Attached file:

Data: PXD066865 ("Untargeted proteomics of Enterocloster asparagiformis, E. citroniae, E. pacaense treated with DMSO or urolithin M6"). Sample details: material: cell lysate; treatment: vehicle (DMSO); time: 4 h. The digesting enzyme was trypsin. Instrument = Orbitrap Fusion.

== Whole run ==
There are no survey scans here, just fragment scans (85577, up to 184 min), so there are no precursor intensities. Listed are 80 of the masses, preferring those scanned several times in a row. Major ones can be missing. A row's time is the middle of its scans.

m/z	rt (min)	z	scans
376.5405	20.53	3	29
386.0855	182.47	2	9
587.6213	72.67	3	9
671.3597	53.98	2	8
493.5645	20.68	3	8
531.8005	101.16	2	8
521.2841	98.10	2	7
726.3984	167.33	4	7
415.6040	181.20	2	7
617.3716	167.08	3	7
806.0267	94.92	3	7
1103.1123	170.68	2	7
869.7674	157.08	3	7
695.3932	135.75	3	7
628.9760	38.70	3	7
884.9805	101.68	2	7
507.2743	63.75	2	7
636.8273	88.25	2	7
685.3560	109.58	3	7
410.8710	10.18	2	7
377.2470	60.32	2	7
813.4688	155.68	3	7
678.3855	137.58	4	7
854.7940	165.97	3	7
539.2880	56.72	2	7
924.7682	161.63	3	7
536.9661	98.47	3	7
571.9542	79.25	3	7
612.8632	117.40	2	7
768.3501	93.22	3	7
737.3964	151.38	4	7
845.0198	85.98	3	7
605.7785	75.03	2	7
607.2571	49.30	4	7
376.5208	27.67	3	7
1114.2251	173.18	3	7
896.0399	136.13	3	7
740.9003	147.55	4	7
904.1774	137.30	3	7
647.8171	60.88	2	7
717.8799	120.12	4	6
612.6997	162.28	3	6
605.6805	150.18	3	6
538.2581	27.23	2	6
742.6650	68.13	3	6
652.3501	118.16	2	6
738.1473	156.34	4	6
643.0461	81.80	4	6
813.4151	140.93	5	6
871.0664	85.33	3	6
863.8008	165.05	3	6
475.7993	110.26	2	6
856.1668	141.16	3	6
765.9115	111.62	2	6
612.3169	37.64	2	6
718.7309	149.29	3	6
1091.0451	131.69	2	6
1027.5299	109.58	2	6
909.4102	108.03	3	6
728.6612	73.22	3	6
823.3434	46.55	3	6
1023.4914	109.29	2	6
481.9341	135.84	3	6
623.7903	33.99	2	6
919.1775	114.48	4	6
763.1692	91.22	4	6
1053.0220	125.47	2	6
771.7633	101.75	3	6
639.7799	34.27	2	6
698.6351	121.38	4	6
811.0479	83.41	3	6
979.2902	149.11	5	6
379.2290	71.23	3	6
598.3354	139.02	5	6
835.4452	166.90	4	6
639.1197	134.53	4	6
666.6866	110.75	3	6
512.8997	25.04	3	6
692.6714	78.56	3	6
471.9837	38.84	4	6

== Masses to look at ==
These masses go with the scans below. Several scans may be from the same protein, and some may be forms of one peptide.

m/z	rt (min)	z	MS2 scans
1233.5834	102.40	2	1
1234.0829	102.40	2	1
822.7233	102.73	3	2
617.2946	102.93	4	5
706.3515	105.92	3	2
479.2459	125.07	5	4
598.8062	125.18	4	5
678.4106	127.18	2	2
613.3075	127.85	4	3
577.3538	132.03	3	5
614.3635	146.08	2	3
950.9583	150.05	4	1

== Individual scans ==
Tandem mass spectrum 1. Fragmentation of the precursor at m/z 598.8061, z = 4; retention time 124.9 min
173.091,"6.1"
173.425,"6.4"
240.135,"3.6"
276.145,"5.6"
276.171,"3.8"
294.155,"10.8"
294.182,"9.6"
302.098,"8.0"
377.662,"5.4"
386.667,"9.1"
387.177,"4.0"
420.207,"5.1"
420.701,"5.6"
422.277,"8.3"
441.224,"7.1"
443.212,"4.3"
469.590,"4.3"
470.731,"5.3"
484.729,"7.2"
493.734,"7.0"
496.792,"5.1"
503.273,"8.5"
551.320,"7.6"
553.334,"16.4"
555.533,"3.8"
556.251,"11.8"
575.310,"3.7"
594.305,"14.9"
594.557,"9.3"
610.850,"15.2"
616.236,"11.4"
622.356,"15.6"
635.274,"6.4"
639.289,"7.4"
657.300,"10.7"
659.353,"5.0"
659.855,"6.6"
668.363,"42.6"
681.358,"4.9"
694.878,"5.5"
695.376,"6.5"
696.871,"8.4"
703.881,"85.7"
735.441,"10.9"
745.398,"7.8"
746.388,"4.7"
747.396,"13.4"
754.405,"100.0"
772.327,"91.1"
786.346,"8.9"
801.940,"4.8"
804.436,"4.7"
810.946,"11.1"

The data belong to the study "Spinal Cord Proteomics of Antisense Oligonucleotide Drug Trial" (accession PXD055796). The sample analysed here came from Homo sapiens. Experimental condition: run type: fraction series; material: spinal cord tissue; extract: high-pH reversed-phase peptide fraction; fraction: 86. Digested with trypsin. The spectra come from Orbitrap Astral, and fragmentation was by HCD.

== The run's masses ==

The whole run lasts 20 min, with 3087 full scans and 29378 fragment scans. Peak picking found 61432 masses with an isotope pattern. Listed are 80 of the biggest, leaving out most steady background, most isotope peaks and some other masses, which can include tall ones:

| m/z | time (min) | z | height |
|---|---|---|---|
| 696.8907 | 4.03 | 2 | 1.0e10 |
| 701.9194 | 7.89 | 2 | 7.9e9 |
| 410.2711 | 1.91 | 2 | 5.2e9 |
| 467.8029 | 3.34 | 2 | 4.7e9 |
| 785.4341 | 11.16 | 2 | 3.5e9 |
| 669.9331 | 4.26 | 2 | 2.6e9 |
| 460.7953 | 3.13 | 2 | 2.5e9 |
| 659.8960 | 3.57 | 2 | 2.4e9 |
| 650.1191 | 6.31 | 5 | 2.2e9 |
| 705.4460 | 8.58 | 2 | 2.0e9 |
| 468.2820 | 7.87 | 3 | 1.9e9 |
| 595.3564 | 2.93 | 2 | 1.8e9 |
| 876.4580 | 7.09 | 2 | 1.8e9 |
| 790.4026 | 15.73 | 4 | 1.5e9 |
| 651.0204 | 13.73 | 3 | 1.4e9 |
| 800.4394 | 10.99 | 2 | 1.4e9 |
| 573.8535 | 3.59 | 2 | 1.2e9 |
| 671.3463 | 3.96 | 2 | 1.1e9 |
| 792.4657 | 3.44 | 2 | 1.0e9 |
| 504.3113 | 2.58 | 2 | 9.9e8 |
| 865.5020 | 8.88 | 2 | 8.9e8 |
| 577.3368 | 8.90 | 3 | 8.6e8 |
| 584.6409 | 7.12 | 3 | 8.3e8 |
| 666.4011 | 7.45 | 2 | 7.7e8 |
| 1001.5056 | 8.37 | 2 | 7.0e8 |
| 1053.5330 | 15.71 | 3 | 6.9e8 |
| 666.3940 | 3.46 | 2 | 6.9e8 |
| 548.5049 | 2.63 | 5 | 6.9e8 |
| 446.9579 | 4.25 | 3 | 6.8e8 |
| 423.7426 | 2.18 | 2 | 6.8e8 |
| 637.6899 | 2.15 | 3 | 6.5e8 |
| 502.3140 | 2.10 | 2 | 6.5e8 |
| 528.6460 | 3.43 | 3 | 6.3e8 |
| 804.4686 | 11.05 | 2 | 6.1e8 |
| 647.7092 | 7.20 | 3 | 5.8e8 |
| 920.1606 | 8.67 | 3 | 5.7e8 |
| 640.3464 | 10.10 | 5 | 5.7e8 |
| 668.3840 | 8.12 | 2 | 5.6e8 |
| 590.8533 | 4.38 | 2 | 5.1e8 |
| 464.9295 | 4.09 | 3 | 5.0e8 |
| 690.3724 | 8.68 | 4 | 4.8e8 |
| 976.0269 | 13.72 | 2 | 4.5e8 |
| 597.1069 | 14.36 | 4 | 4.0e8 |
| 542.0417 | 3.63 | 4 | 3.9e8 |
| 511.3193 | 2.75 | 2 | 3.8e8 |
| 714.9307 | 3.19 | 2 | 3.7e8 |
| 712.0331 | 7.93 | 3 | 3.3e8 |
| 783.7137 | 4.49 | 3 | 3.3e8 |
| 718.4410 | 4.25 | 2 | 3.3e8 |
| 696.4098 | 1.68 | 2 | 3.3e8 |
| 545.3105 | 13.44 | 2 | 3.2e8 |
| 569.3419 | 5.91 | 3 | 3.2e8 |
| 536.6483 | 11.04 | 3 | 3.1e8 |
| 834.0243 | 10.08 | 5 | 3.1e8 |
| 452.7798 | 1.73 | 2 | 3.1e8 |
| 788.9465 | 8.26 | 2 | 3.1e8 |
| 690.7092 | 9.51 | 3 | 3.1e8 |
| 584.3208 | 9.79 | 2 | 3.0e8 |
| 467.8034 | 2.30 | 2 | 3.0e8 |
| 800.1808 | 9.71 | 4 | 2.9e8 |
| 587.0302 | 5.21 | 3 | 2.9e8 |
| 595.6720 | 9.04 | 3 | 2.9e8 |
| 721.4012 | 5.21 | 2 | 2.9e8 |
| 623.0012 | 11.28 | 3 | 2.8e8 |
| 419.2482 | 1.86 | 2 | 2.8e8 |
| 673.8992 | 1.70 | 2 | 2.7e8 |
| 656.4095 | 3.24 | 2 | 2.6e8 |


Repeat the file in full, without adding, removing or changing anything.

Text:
Data: PXD066865 ("Untargeted proteomics of Enterocloster asparagiformis, E. citroniae, E. pacaense treated with DMSO or urolithin M6"). Sample details: material: cell lysate; treatment: vehicle (DMSO); time: 4 h. The digesting enzyme was trypsin. Instrument = Orbitrap Fusion.

== Whole run ==
There are no survey scans here, just fragment scans (85577, up to 184 min), so there are no precursor intensities. Listed are 80 of the masses, preferring those scanned several times in a row. Major ones can be missing. A row's time is the middle of its scans.

m/z	rt (min)	z	scans
376.5405	20.53	3	29
386.0855	182.47	2	9
587.6213	72.67	3	9
671.3597	53.98	2	8
493.5645	20.68	3	8
531.8005	101.16	2	8
521.2841	98.10	2	7
726.3984	167.33	4	7
415.6040	181.20	2	7
617.3716	167.08	3	7
806.0267	94.92	3	7
1103.1123	170.68	2	7
869.7674	157.08	3	7
695.3932	135.75	3	7
628.9760	38.70	3	7
884.9805	101.68	2	7
507.2743	63.75	2	7
636.8273	88.25	2	7
685.3560	109.58	3	7
410.8710	10.18	2	7
377.2470	60.32	2	7
813.4688	155.68	3	7
678.3855	137.58	4	7
854.7940	165.97	3	7
539.2880	56.72	2	7
924.7682	161.63	3	7
536.9661	98.47	3	7
571.9542	79.25	3	7
612.8632	117.40	2	7
768.3501	93.22	3	7
737.3964	151.38	4	7
845.0198	85.98	3	7
605.7785	75.03	2	7
607.2571	49.30	4	7
376.5208	27.67	3	7
1114.2251	173.18	3	7
896.0399	136.13	3	7
740.9003	147.55	4	7
904.1774	137.30	3	7
647.8171	60.88	2	7
717.8799	120.12	4	6
612.6997	162.28	3	6
605.6805	150.18	3	6
538.2581	27.23	2	6
742.6650	68.13	3	6
652.3501	118.16	2	6
738.1473	156.34	4	6
643.0461	81.80	4	6
813.4151	140.93	5	6
871.0664	85.33	3	6
863.8008	165.05	3	6
475.7993	110.26	2	6
856.1668	141.16	3	6
765.9115	111.62	2	6
612.3169	37.64	2	6
718.7309	149.29	3	6
1091.0451	131.69	2	6
1027.5299	109.58	2	6
909.4102	108.03	3	6
728.6612	73.22	3	6
823.3434	46.55	3	6
1023.4914	109.29	2	6
481.9341	135.84	3	6
623.7903	33.99	2	6
919.1775	114.48	4	6
763.1692	91.22	4	6
1053.0220	125.47	2	6
771.7633	101.75	3	6
639.7799	34.27	2	6
698.6351	121.38	4	6
811.0479	83.41	3	6
979.2902	149.11	5	6
379.2290	71.23	3	6
598.3354	139.02	5	6
835.4452	166.90	4	6
639.1197	134.53	4	6
666.6866	110.75	3	6
512.8997	25.04	3	6
692.6714	78.56	3	6
471.9837	38.84	4	6

== Masses to look at ==
These masses go with the scans below. Several scans may be from the same protein, and some may be forms of one peptide.

m/z	rt (min)	z	MS2 scans
1233.5834	102.40	2	1
1234.0829	102.40	2	1
822.7233	102.73	3	2
617.2946	102.93	4	5
706.3515	105.92	3	2
479.2459	125.07	5	4
598.8062	125.18	4	5
678.4106	127.18	2	2
613.3075	127.85	4	3
577.3538	132.03	3	5
614.3635	146.08	2	3
950.9583	150.05	4	1

== Individual scans ==
Tandem mass spectrum 1. Fragmentation of the precursor at m/z 598.8061, z = 4; retention time 124.9 min
173.091,"6.1"
173.425,"6.4"
240.135,"3.6"
276.145,"5.6"
276.171,"3.8"
294.155,"10.8"
294.182,"9.6"
302.098,"8.0"
377.662,"5.4"
386.667,"9.1"
387.177,"4.0"
420.207,"5.1"
420.701,"5.6"
422.277,"8.3"
441.224,"7.1"
443.212,"4.3"
469.590,"4.3"
470.731,"5.3"
484.729,"7.2"
493.734,"7.0"
496.792,"5.1"
503.273,"8.5"
551.320,"7.6"
553.334,"16.4"
555.533,"3.8"
556.251,"11.8"
575.310,"3.7"
594.305,"14.9"
594.557,"9.3"
610.850,"15.2"
616.236,"11.4"
622.356,"15.6"
635.274,"6.4"
639.289,"7.4"
657.300,"10.7"
659.353,"5.0"
659.855,"6.6"
668.363,"42.6"
681.358,"4.9"
694.878,"5.5"
695.376,"6.5"
696.871,"8.4"
703.881,"85.7"
735.441,"10.9"
745.398,"7.8"
746.388,"4.7"
747.396,"13.4"
754.405,"100.0"
772.327,"91.1"
786.346,"8.9"
801.940,"4.8"
804.436,"4.7"
810.946,"11.1"

The data belong to the study "Spinal Cord Proteomics of Antisense Oligonucleotide Drug Trial" (accession PXD055796). The sample analysed here came from Homo sapiens. Experimental condition: run type: fraction series; material: spinal cord tissue; extract: high-pH reversed-phase peptide fraction; fraction: 86. Digested with trypsin. The spectra come from Orbitrap Astral, and fragmentation was by HCD.

== The run's masses ==

The whole run lasts 20 min, with 3087 full scans and 29378 fragment scans. Peak picking found 61432 masses with an isotope pattern. Listed are 80 of the biggest, leaving out most steady background, most isotope peaks and some other masses, which can include tall ones:

| m/z | time (min) | z | height |
|---|---|---|---|
| 696.8907 | 4.03 | 2 | 1.0e10 |
| 701.9194 | 7.89 | 2 | 7.9e9 |
| 410.2711 | 1.91 | 2 | 5.2e9 |
| 467.8029 | 3.34 | 2 | 4.7e9 |
| 785.4341 | 11.16 | 2 | 3.5e9 |
| 669.9331 | 4.26 | 2 | 2.6e9 |
| 460.7953 | 3.13 | 2 | 2.5e9 |
| 659.8960 | 3.57 | 2 | 2.4e9 |
| 650.1191 | 6.31 | 5 | 2.2e9 |
| 705.4460 | 8.58 | 2 | 2.0e9 |
| 468.2820 | 7.87 | 3 | 1.9e9 |
| 595.3564 | 2.93 | 2 | 1.8e9 |
| 876.4580 | 7.09 | 2 | 1.8e9 |
| 790.4026 | 15.73 | 4 | 1.5e9 |
| 651.0204 | 13.73 | 3 | 1.4e9 |
| 800.4394 | 10.99 | 2 | 1.4e9 |
| 573.8535 | 3.59 | 2 | 1.2e9 |
| 671.3463 | 3.96 | 2 | 1.1e9 |
| 792.4657 | 3.44 | 2 | 1.0e9 |
| 504.3113 | 2.58 | 2 | 9.9e8 |
| 865.5020 | 8.88 | 2 | 8.9e8 |
| 577.3368 | 8.90 | 3 | 8.6e8 |
| 584.6409 | 7.12 | 3 | 8.3e8 |
| 666.4011 | 7.45 | 2 | 7.7e8 |
| 1001.5056 | 8.37 | 2 | 7.0e8 |
| 1053.5330 | 15.71 | 3 | 6.9e8 |
| 666.3940 | 3.46 | 2 | 6.9e8 |
| 548.5049 | 2.63 | 5 | 6.9e8 |
| 446.9579 | 4.25 | 3 | 6.8e8 |
| 423.7426 | 2.18 | 2 | 6.8e8 |
| 637.6899 | 2.15 | 3 | 6.5e8 |
| 502.3140 | 2.10 | 2 | 6.5e8 |
| 528.6460 | 3.43 | 3 | 6.3e8 |
| 804.4686 | 11.05 | 2 | 6.1e8 |
| 647.7092 | 7.20 | 3 | 5.8e8 |
| 920.1606 | 8.67 | 3 | 5.7e8 |
| 640.3464 | 10.10 | 5 | 5.7e8 |
| 668.3840 | 8.12 | 2 | 5.6e8 |
| 590.8533 | 4.38 | 2 | 5.1e8 |
| 464.9295 | 4.09 | 3 | 5.0e8 |
| 690.3724 | 8.68 | 4 | 4.8e8 |
| 976.0269 | 13.72 | 2 | 4.5e8 |
| 597.1069 | 14.36 | 4 | 4.0e8 |
| 542.0417 | 3.63 | 4 | 3.9e8 |
| 511.3193 | 2.75 | 2 | 3.8e8 |
| 714.9307 | 3.19 | 2 | 3.7e8 |
| 712.0331 | 7.93 | 3 | 3.3e8 |
| 783.7137 | 4.49 | 3 | 3.3e8 |
| 718.4410 | 4.25 | 2 | 3.3e8 |
| 696.4098 | 1.68 | 2 | 3.3e8 |
| 545.3105 | 13.44 | 2 | 3.2e8 |
| 569.3419 | 5.91 | 3 | 3.2e8 |
| 536.6483 | 11.04 | 3 | 3.1e8 |
| 834.0243 | 10.08 | 5 | 3.1e8 |
| 452.7798 | 1.73 | 2 | 3.1e8 |
| 788.9465 | 8.26 | 2 | 3.1e8 |
| 690.7092 | 9.51 | 3 | 3.1e8 |
| 584.3208 | 9.79 | 2 | 3.0e8 |
| 467.8034 | 2.30 | 2 | 3.0e8 |
| 800.1808 | 9.71 | 4 | 2.9e8 |
| 587.0302 | 5.21 | 3 | 2.9e8 |
| 595.6720 | 9.04 | 3 | 2.9e8 |
| 721.4012 | 5.21 | 2 | 2.9e8 |
| 623.0012 | 11.28 | 3 | 2.8e8 |
| 419.2482 | 1.86 | 2 | 2.8e8 |
| 673.8992 | 1.70 | 2 | 2.7e8 |
| 656.4095 | 3.24 | 2 | 2.6e8 |